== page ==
No, wait, that’s wrong. Osama Bin Laden. You’d think I was Osama Bin Laden, the way the guards all hopped-to and shuttled me back to the group.

See, what happened was I thought I was going to be able to just wander around on my own when I came to the museum. But they make you go in groups here. So I get put with a bunch of women and this old guy, who turns out to be really kind of sweet. He was part Indian—not the Bollywood kind, but the other. Like Cher. He reminded me of my granddaddy when he smiled. I really miss my granddaddy—he died when I was just a kid, and absolutely no one will ever take his place. So, this Indian guy—oh, that’s right, it’s Native American, sorry. He seemed to know a lot about all of the things we were looking at, almost as much as Quinn, our guide. I decided to tag along and listen to what he said, but I don’t think he knew how closely I was listening to him. Not that he said anything mean about me; he just didn’t seem to notice me much.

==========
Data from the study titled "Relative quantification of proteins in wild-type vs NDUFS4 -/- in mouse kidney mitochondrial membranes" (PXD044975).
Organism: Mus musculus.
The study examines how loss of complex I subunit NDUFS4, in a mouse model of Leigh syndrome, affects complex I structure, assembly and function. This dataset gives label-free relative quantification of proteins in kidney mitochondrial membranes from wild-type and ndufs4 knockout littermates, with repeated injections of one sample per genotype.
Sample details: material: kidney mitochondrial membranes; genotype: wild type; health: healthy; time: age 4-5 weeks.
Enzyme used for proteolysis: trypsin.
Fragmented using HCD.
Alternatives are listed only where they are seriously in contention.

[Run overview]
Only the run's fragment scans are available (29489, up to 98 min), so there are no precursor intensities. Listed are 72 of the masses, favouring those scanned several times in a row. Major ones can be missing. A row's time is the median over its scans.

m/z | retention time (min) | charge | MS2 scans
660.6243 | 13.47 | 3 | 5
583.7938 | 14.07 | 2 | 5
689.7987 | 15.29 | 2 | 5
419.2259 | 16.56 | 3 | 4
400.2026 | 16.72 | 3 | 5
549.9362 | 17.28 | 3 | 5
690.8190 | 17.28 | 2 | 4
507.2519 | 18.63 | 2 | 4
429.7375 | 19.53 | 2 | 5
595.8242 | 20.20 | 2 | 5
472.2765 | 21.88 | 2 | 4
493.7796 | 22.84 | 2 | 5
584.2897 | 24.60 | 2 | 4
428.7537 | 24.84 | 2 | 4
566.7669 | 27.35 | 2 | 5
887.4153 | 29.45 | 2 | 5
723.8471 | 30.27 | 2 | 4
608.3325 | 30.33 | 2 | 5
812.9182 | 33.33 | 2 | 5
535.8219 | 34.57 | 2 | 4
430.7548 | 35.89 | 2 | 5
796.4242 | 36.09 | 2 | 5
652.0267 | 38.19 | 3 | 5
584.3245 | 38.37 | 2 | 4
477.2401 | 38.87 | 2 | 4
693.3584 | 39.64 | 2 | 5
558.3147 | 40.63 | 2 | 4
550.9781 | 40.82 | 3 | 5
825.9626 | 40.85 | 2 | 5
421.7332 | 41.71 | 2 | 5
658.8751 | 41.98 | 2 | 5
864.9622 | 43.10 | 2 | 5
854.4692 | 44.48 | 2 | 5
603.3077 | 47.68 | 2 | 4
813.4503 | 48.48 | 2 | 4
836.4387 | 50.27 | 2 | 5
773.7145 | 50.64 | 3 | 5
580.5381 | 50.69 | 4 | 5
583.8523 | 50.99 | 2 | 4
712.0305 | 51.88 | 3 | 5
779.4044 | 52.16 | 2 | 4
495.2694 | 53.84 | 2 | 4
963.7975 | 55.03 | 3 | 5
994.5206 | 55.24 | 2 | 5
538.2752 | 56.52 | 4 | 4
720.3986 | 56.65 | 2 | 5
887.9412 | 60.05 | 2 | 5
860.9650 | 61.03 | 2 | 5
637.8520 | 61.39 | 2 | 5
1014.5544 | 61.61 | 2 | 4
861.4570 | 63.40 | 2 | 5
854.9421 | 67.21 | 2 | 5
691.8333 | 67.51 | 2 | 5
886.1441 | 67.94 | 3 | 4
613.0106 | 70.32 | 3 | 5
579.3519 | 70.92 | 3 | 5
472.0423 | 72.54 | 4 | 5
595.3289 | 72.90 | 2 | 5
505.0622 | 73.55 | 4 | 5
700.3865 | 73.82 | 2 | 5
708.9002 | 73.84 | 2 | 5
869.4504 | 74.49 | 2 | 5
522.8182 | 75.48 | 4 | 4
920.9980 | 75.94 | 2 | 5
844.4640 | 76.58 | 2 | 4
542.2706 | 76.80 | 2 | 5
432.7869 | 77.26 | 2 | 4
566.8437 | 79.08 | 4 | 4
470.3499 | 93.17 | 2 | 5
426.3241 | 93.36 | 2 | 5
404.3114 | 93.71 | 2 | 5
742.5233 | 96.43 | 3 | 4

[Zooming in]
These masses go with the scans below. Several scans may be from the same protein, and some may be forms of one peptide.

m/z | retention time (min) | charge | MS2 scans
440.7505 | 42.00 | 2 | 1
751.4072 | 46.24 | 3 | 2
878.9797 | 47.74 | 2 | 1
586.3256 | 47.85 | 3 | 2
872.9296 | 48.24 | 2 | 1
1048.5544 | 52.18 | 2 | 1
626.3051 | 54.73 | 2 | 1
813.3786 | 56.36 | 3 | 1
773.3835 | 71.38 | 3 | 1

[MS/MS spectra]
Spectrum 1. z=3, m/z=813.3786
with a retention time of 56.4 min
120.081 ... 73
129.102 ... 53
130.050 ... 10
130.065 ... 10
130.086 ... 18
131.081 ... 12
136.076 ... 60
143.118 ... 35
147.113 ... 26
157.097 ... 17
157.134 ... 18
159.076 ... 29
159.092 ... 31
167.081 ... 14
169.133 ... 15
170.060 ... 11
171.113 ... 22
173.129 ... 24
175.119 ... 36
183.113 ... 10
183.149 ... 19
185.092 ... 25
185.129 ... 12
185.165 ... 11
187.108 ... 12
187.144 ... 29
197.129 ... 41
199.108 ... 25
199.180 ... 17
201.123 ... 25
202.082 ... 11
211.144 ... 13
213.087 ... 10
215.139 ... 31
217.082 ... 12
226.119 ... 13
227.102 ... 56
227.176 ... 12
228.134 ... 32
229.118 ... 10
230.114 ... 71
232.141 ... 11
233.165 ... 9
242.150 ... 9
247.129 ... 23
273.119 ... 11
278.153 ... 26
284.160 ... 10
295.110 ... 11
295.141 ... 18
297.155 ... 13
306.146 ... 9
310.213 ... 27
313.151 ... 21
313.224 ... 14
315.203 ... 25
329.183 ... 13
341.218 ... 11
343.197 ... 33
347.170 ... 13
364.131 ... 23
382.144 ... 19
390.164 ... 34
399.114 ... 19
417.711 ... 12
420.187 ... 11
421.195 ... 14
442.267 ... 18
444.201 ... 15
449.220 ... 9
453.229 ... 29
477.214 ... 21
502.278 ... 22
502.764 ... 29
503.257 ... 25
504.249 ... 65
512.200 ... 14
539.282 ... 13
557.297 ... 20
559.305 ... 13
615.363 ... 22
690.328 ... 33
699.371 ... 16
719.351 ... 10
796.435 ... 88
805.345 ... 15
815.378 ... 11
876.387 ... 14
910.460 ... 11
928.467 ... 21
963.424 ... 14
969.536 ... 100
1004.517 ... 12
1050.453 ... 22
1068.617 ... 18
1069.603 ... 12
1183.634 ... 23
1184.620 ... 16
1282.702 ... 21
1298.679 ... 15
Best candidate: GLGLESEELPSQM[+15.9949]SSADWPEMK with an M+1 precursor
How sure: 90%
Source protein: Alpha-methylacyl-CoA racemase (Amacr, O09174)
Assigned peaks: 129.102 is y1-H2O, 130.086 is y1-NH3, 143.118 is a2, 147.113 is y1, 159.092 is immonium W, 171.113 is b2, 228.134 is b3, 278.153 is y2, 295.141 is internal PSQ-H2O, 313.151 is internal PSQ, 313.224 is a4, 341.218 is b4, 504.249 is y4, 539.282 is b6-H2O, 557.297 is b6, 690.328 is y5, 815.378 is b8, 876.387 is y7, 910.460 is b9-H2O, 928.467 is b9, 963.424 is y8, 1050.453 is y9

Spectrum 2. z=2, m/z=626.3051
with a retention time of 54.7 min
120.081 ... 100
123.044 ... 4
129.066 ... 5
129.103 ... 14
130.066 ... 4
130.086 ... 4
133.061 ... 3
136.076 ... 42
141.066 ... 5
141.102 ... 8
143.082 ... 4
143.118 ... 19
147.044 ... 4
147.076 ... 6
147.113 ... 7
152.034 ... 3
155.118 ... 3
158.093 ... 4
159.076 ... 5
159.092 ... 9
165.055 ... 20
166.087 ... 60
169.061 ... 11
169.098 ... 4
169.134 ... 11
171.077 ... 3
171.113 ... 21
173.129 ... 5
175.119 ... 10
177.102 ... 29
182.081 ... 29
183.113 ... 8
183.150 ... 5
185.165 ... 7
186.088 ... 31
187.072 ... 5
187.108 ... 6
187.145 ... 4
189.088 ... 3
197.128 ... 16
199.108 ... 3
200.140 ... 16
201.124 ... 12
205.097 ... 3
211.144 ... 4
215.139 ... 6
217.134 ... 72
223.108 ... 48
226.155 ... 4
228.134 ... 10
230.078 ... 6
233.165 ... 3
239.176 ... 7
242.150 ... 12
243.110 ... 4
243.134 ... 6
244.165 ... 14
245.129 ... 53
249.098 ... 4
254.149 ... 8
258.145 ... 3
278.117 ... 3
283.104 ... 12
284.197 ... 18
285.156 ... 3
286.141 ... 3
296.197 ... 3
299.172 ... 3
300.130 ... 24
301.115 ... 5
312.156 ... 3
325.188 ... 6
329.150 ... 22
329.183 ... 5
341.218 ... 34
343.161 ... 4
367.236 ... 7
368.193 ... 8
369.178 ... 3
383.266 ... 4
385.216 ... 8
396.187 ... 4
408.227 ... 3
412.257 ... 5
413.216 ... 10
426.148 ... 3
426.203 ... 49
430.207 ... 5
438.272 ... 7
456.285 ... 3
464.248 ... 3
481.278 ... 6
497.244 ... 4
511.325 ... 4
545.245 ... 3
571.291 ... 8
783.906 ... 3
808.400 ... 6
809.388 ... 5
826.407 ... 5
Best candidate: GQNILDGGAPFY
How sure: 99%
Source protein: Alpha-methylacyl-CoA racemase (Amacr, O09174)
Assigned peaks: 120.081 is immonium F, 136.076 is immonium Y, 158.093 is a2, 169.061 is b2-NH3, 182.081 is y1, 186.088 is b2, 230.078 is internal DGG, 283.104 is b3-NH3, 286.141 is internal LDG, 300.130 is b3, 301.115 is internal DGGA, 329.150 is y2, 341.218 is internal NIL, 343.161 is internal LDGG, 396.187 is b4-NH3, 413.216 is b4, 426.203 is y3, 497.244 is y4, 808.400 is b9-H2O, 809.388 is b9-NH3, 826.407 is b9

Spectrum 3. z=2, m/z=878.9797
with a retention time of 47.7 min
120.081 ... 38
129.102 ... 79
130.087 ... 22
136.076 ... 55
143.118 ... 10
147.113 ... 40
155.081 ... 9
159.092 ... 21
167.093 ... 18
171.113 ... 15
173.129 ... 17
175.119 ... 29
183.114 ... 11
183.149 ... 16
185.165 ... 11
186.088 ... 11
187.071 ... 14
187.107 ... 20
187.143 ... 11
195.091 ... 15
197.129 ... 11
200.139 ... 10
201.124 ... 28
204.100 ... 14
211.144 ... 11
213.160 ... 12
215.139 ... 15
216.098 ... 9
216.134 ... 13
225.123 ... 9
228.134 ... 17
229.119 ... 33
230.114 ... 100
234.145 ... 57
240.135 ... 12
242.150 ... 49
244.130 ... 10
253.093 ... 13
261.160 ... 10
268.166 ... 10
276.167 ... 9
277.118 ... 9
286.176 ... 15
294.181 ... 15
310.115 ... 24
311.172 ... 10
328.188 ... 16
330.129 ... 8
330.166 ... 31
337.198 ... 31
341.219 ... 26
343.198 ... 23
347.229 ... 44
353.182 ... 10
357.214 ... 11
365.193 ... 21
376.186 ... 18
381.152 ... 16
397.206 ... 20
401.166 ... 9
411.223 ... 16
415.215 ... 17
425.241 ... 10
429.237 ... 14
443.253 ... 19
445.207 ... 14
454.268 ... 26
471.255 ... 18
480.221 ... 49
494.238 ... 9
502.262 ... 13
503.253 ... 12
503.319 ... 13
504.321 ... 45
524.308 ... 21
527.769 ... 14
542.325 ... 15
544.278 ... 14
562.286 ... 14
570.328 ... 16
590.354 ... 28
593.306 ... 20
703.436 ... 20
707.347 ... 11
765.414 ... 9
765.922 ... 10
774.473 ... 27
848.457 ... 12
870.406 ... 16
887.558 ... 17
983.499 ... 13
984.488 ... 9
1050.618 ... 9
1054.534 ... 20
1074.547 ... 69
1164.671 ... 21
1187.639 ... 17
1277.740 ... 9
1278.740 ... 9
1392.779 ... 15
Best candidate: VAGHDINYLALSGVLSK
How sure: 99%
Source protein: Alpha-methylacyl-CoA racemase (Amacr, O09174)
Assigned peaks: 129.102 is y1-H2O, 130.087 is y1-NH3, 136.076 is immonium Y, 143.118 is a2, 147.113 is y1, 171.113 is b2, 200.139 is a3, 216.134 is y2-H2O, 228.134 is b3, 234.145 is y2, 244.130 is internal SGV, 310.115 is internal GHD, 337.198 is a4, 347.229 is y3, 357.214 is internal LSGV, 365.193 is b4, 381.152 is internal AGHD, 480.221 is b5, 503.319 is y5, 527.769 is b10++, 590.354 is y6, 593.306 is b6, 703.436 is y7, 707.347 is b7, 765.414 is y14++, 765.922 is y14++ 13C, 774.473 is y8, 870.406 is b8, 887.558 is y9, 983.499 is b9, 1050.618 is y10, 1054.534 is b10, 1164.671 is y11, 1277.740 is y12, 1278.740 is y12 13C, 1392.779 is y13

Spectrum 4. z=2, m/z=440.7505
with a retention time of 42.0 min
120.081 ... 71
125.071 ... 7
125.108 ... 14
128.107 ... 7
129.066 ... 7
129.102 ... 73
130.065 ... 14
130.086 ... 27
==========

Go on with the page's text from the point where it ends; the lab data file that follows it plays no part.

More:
I was also sticking pretty closely to Quinn, because, of course, he knew a bunch of stuff, working for the museum and all. To be honest, I stuck close to him because he was good looking, too. And flirty. No ring on the finger, plenty of confidence, securely employed—definitely worth a mild pursuit. But then I noticed he was flirting with that schoolteacher, too. Gracie. Guess he was into how we both looked. She has long hair pretty close to my color. She’s in pretty good shape, too. But I think she said she had a boyfriend, and she ignored him, as far as I could tell.

Still, I needed to play less than available after seeing that kind of behavior—Quinn’s flirting with both of us. So I wandered. Nothing sinister, just an effort at nonchalance. So he wouldn’t think he was some kind of gift. I just wanted to drop out of his line of vision briefly and see if he missed me. I thought it was working, and he did seem troubled that I wasn’t with the group for every minute he was in charge of us.